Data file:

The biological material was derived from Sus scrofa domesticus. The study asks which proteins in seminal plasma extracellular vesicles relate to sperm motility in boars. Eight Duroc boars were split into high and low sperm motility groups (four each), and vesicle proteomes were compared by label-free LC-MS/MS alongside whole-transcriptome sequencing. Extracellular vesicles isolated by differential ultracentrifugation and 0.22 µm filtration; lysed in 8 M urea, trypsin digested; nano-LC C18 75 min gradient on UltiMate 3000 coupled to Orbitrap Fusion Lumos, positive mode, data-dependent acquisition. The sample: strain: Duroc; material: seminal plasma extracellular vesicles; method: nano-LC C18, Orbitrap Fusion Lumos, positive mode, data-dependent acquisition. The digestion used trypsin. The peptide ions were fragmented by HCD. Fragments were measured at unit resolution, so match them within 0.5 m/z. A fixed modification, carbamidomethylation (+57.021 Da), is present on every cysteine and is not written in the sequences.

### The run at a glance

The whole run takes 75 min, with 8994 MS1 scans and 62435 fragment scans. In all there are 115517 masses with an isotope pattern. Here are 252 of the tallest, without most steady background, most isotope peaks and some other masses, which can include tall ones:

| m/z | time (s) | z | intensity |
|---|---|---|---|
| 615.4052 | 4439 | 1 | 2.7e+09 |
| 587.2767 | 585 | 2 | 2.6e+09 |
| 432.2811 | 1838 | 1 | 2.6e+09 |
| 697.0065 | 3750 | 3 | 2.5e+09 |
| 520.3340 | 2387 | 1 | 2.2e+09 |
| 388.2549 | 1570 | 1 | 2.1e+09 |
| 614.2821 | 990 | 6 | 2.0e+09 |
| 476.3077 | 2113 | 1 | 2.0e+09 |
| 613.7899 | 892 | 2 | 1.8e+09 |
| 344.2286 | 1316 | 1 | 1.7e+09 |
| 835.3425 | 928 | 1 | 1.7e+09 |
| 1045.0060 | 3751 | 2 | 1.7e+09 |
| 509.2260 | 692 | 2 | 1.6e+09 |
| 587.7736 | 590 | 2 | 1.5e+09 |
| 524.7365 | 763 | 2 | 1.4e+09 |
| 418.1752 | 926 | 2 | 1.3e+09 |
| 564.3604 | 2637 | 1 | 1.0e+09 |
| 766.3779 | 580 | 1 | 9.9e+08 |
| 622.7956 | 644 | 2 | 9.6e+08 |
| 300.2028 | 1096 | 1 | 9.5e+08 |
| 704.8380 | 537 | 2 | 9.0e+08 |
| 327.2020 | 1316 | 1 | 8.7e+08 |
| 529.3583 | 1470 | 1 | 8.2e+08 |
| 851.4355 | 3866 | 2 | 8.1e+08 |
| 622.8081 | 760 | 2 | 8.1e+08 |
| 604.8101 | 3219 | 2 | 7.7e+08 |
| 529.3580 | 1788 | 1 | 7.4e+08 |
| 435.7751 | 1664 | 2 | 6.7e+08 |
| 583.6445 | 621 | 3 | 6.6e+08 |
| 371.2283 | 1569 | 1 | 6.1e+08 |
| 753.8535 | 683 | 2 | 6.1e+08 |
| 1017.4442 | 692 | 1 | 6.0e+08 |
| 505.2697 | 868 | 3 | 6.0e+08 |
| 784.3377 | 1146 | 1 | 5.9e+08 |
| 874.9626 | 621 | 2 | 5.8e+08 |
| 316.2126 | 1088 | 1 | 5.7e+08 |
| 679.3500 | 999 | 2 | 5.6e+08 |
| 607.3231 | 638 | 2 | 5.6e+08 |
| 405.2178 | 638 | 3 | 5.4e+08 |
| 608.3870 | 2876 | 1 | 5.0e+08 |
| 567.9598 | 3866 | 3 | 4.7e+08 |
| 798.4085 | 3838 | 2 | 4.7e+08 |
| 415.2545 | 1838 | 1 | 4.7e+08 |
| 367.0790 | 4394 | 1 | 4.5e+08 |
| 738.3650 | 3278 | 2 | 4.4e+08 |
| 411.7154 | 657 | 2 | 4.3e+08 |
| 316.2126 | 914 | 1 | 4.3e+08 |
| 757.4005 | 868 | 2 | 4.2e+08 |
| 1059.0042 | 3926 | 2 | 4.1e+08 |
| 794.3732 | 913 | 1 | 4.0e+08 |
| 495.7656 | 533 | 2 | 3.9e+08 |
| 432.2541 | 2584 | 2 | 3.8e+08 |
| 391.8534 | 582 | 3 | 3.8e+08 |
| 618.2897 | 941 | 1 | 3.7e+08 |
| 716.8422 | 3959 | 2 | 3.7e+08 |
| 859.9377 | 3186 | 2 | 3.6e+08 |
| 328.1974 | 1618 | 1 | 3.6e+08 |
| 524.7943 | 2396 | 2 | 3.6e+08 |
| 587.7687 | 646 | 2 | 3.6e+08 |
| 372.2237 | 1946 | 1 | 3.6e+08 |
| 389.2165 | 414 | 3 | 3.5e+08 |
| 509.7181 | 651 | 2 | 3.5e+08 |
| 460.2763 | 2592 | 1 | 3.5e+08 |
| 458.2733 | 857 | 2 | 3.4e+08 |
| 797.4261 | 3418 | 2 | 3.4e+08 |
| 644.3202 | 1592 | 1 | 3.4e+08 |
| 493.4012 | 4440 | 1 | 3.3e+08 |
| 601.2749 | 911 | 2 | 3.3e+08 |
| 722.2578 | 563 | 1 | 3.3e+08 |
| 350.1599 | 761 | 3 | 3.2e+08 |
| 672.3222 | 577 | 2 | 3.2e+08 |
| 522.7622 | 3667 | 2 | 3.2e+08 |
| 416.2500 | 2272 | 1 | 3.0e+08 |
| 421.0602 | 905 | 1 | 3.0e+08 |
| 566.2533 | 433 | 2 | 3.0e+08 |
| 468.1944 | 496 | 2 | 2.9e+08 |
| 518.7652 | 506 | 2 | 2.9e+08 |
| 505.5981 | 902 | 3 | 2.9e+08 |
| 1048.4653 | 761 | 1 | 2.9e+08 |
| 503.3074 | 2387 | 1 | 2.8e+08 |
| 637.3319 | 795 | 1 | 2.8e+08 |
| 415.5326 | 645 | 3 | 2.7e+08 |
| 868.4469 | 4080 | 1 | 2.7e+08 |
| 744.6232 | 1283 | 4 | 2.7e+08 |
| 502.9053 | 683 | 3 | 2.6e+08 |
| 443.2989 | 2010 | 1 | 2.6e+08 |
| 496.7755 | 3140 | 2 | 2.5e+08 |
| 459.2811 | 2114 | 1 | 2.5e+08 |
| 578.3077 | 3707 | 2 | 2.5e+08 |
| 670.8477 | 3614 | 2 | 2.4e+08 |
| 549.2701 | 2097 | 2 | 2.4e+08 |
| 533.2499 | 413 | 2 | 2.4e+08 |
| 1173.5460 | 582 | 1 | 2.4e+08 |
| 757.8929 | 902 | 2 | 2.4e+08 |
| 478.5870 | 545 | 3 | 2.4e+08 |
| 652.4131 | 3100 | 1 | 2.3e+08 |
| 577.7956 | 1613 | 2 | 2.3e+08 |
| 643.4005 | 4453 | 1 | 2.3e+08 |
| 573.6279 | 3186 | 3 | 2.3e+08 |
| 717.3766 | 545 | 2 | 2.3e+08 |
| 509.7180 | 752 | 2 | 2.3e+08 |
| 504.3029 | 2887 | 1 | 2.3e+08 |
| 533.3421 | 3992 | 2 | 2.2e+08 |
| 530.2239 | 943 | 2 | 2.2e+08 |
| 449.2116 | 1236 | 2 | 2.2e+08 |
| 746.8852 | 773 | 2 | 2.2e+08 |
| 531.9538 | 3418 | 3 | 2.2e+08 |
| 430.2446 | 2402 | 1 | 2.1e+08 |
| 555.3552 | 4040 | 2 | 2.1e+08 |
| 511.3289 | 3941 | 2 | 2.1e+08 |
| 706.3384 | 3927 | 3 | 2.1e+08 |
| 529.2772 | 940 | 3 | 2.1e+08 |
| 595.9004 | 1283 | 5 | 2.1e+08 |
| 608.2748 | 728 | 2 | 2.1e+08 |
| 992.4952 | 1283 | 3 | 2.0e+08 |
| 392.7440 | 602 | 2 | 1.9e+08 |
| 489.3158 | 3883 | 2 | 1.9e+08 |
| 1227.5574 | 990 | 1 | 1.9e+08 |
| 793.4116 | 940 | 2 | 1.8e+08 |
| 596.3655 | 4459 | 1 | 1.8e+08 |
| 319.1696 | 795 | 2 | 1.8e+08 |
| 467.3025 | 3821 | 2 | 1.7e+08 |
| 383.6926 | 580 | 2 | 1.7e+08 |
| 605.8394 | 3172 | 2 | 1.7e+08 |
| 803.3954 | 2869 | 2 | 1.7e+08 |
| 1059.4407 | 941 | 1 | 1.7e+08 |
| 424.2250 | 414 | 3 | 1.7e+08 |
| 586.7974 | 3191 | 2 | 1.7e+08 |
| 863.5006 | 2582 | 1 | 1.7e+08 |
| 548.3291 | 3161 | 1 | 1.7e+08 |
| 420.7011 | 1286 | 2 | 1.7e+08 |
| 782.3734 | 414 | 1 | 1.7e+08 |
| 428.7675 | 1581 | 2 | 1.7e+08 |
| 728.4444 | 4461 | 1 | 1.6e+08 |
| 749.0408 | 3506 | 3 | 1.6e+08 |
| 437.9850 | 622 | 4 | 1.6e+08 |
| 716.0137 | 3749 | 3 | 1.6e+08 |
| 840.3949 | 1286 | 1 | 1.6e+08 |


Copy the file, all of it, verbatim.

The biological material was derived from Sus scrofa domesticus. The study asks which proteins in seminal plasma extracellular vesicles relate to sperm motility in boars. Eight Duroc boars were split into high and low sperm motility groups (four each), and vesicle proteomes were compared by label-free LC-MS/MS alongside whole-transcriptome sequencing. Extracellular vesicles isolated by differential ultracentrifugation and 0.22 µm filtration; lysed in 8 M urea, trypsin digested; nano-LC C18 75 min gradient on UltiMate 3000 coupled to Orbitrap Fusion Lumos, positive mode, data-dependent acquisition. The sample: strain: Duroc; material: seminal plasma extracellular vesicles; method: nano-LC C18, Orbitrap Fusion Lumos, positive mode, data-dependent acquisition. The digestion used trypsin. The peptide ions were fragmented by HCD. Fragments were measured at unit resolution, so match them within 0.5 m/z. A fixed modification, carbamidomethylation (+57.021 Da), is present on every cysteine and is not written in the sequences.

### The run at a glance

The whole run takes 75 min, with 8994 MS1 scans and 62435 fragment scans. In all there are 115517 masses with an isotope pattern. Here are 252 of the tallest, without most steady background, most isotope peaks and some other masses, which can include tall ones:

| m/z | time (s) | z | intensity |
|---|---|---|---|
| 615.4052 | 4439 | 1 | 2.7e+09 |
| 587.2767 | 585 | 2 | 2.6e+09 |
| 432.2811 | 1838 | 1 | 2.6e+09 |
| 697.0065 | 3750 | 3 | 2.5e+09 |
| 520.3340 | 2387 | 1 | 2.2e+09 |
| 388.2549 | 1570 | 1 | 2.1e+09 |
| 614.2821 | 990 | 6 | 2.0e+09 |
| 476.3077 | 2113 | 1 | 2.0e+09 |
| 613.7899 | 892 | 2 | 1.8e+09 |
| 344.2286 | 1316 | 1 | 1.7e+09 |
| 835.3425 | 928 | 1 | 1.7e+09 |
| 1045.0060 | 3751 | 2 | 1.7e+09 |
| 509.2260 | 692 | 2 | 1.6e+09 |
| 587.7736 | 590 | 2 | 1.5e+09 |
| 524.7365 | 763 | 2 | 1.4e+09 |
| 418.1752 | 926 | 2 | 1.3e+09 |
| 564.3604 | 2637 | 1 | 1.0e+09 |
| 766.3779 | 580 | 1 | 9.9e+08 |
| 622.7956 | 644 | 2 | 9.6e+08 |
| 300.2028 | 1096 | 1 | 9.5e+08 |
| 704.8380 | 537 | 2 | 9.0e+08 |
| 327.2020 | 1316 | 1 | 8.7e+08 |
| 529.3583 | 1470 | 1 | 8.2e+08 |
| 851.4355 | 3866 | 2 | 8.1e+08 |
| 622.8081 | 760 | 2 | 8.1e+08 |
| 604.8101 | 3219 | 2 | 7.7e+08 |
| 529.3580 | 1788 | 1 | 7.4e+08 |
| 435.7751 | 1664 | 2 | 6.7e+08 |
| 583.6445 | 621 | 3 | 6.6e+08 |
| 371.2283 | 1569 | 1 | 6.1e+08 |
| 753.8535 | 683 | 2 | 6.1e+08 |
| 1017.4442 | 692 | 1 | 6.0e+08 |
| 505.2697 | 868 | 3 | 6.0e+08 |
| 784.3377 | 1146 | 1 | 5.9e+08 |
| 874.9626 | 621 | 2 | 5.8e+08 |
| 316.2126 | 1088 | 1 | 5.7e+08 |
| 679.3500 | 999 | 2 | 5.6e+08 |
| 607.3231 | 638 | 2 | 5.6e+08 |
| 405.2178 | 638 | 3 | 5.4e+08 |
| 608.3870 | 2876 | 1 | 5.0e+08 |
| 567.9598 | 3866 | 3 | 4.7e+08 |
| 798.4085 | 3838 | 2 | 4.7e+08 |
| 415.2545 | 1838 | 1 | 4.7e+08 |
| 367.0790 | 4394 | 1 | 4.5e+08 |
| 738.3650 | 3278 | 2 | 4.4e+08 |
| 411.7154 | 657 | 2 | 4.3e+08 |
| 316.2126 | 914 | 1 | 4.3e+08 |
| 757.4005 | 868 | 2 | 4.2e+08 |
| 1059.0042 | 3926 | 2 | 4.1e+08 |
| 794.3732 | 913 | 1 | 4.0e+08 |
| 495.7656 | 533 | 2 | 3.9e+08 |
| 432.2541 | 2584 | 2 | 3.8e+08 |
| 391.8534 | 582 | 3 | 3.8e+08 |
| 618.2897 | 941 | 1 | 3.7e+08 |
| 716.8422 | 3959 | 2 | 3.7e+08 |
| 859.9377 | 3186 | 2 | 3.6e+08 |
| 328.1974 | 1618 | 1 | 3.6e+08 |
| 524.7943 | 2396 | 2 | 3.6e+08 |
| 587.7687 | 646 | 2 | 3.6e+08 |
| 372.2237 | 1946 | 1 | 3.6e+08 |
| 389.2165 | 414 | 3 | 3.5e+08 |
| 509.7181 | 651 | 2 | 3.5e+08 |
| 460.2763 | 2592 | 1 | 3.5e+08 |
| 458.2733 | 857 | 2 | 3.4e+08 |
| 797.4261 | 3418 | 2 | 3.4e+08 |
| 644.3202 | 1592 | 1 | 3.4e+08 |
| 493.4012 | 4440 | 1 | 3.3e+08 |
| 601.2749 | 911 | 2 | 3.3e+08 |
| 722.2578 | 563 | 1 | 3.3e+08 |
| 350.1599 | 761 | 3 | 3.2e+08 |
| 672.3222 | 577 | 2 | 3.2e+08 |
| 522.7622 | 3667 | 2 | 3.2e+08 |
| 416.2500 | 2272 | 1 | 3.0e+08 |
| 421.0602 | 905 | 1 | 3.0e+08 |
| 566.2533 | 433 | 2 | 3.0e+08 |
| 468.1944 | 496 | 2 | 2.9e+08 |
| 518.7652 | 506 | 2 | 2.9e+08 |
| 505.5981 | 902 | 3 | 2.9e+08 |
| 1048.4653 | 761 | 1 | 2.9e+08 |
| 503.3074 | 2387 | 1 | 2.8e+08 |
| 637.3319 | 795 | 1 | 2.8e+08 |
| 415.5326 | 645 | 3 | 2.7e+08 |
| 868.4469 | 4080 | 1 | 2.7e+08 |
| 744.6232 | 1283 | 4 | 2.7e+08 |
| 502.9053 | 683 | 3 | 2.6e+08 |
| 443.2989 | 2010 | 1 | 2.6e+08 |
| 496.7755 | 3140 | 2 | 2.5e+08 |
| 459.2811 | 2114 | 1 | 2.5e+08 |
| 578.3077 | 3707 | 2 | 2.5e+08 |
| 670.8477 | 3614 | 2 | 2.4e+08 |
| 549.2701 | 2097 | 2 | 2.4e+08 |
| 533.2499 | 413 | 2 | 2.4e+08 |
| 1173.5460 | 582 | 1 | 2.4e+08 |
| 757.8929 | 902 | 2 | 2.4e+08 |
| 478.5870 | 545 | 3 | 2.4e+08 |
| 652.4131 | 3100 | 1 | 2.3e+08 |
| 577.7956 | 1613 | 2 | 2.3e+08 |
| 643.4005 | 4453 | 1 | 2.3e+08 |
| 573.6279 | 3186 | 3 | 2.3e+08 |
| 717.3766 | 545 | 2 | 2.3e+08 |
| 509.7180 | 752 | 2 | 2.3e+08 |
| 504.3029 | 2887 | 1 | 2.3e+08 |
| 533.3421 | 3992 | 2 | 2.2e+08 |
| 530.2239 | 943 | 2 | 2.2e+08 |
| 449.2116 | 1236 | 2 | 2.2e+08 |
| 746.8852 | 773 | 2 | 2.2e+08 |
| 531.9538 | 3418 | 3 | 2.2e+08 |
| 430.2446 | 2402 | 1 | 2.1e+08 |
| 555.3552 | 4040 | 2 | 2.1e+08 |
| 511.3289 | 3941 | 2 | 2.1e+08 |
| 706.3384 | 3927 | 3 | 2.1e+08 |
| 529.2772 | 940 | 3 | 2.1e+08 |
| 595.9004 | 1283 | 5 | 2.1e+08 |
| 608.2748 | 728 | 2 | 2.1e+08 |
| 992.4952 | 1283 | 3 | 2.0e+08 |
| 392.7440 | 602 | 2 | 1.9e+08 |
| 489.3158 | 3883 | 2 | 1.9e+08 |
| 1227.5574 | 990 | 1 | 1.9e+08 |
| 793.4116 | 940 | 2 | 1.8e+08 |
| 596.3655 | 4459 | 1 | 1.8e+08 |
| 319.1696 | 795 | 2 | 1.8e+08 |
| 467.3025 | 3821 | 2 | 1.7e+08 |
| 383.6926 | 580 | 2 | 1.7e+08 |
| 605.8394 | 3172 | 2 | 1.7e+08 |
| 803.3954 | 2869 | 2 | 1.7e+08 |
| 1059.4407 | 941 | 1 | 1.7e+08 |
| 424.2250 | 414 | 3 | 1.7e+08 |
| 586.7974 | 3191 | 2 | 1.7e+08 |
| 863.5006 | 2582 | 1 | 1.7e+08 |
| 548.3291 | 3161 | 1 | 1.7e+08 |
| 420.7011 | 1286 | 2 | 1.7e+08 |
| 782.3734 | 414 | 1 | 1.7e+08 |
| 428.7675 | 1581 | 2 | 1.7e+08 |
| 728.4444 | 4461 | 1 | 1.6e+08 |
| 749.0408 | 3506 | 3 | 1.6e+08 |
| 437.9850 | 622 | 4 | 1.6e+08 |
| 716.0137 | 3749 | 3 | 1.6e+08 |
| 840.3949 | 1286 | 1 | 1.6e+08 |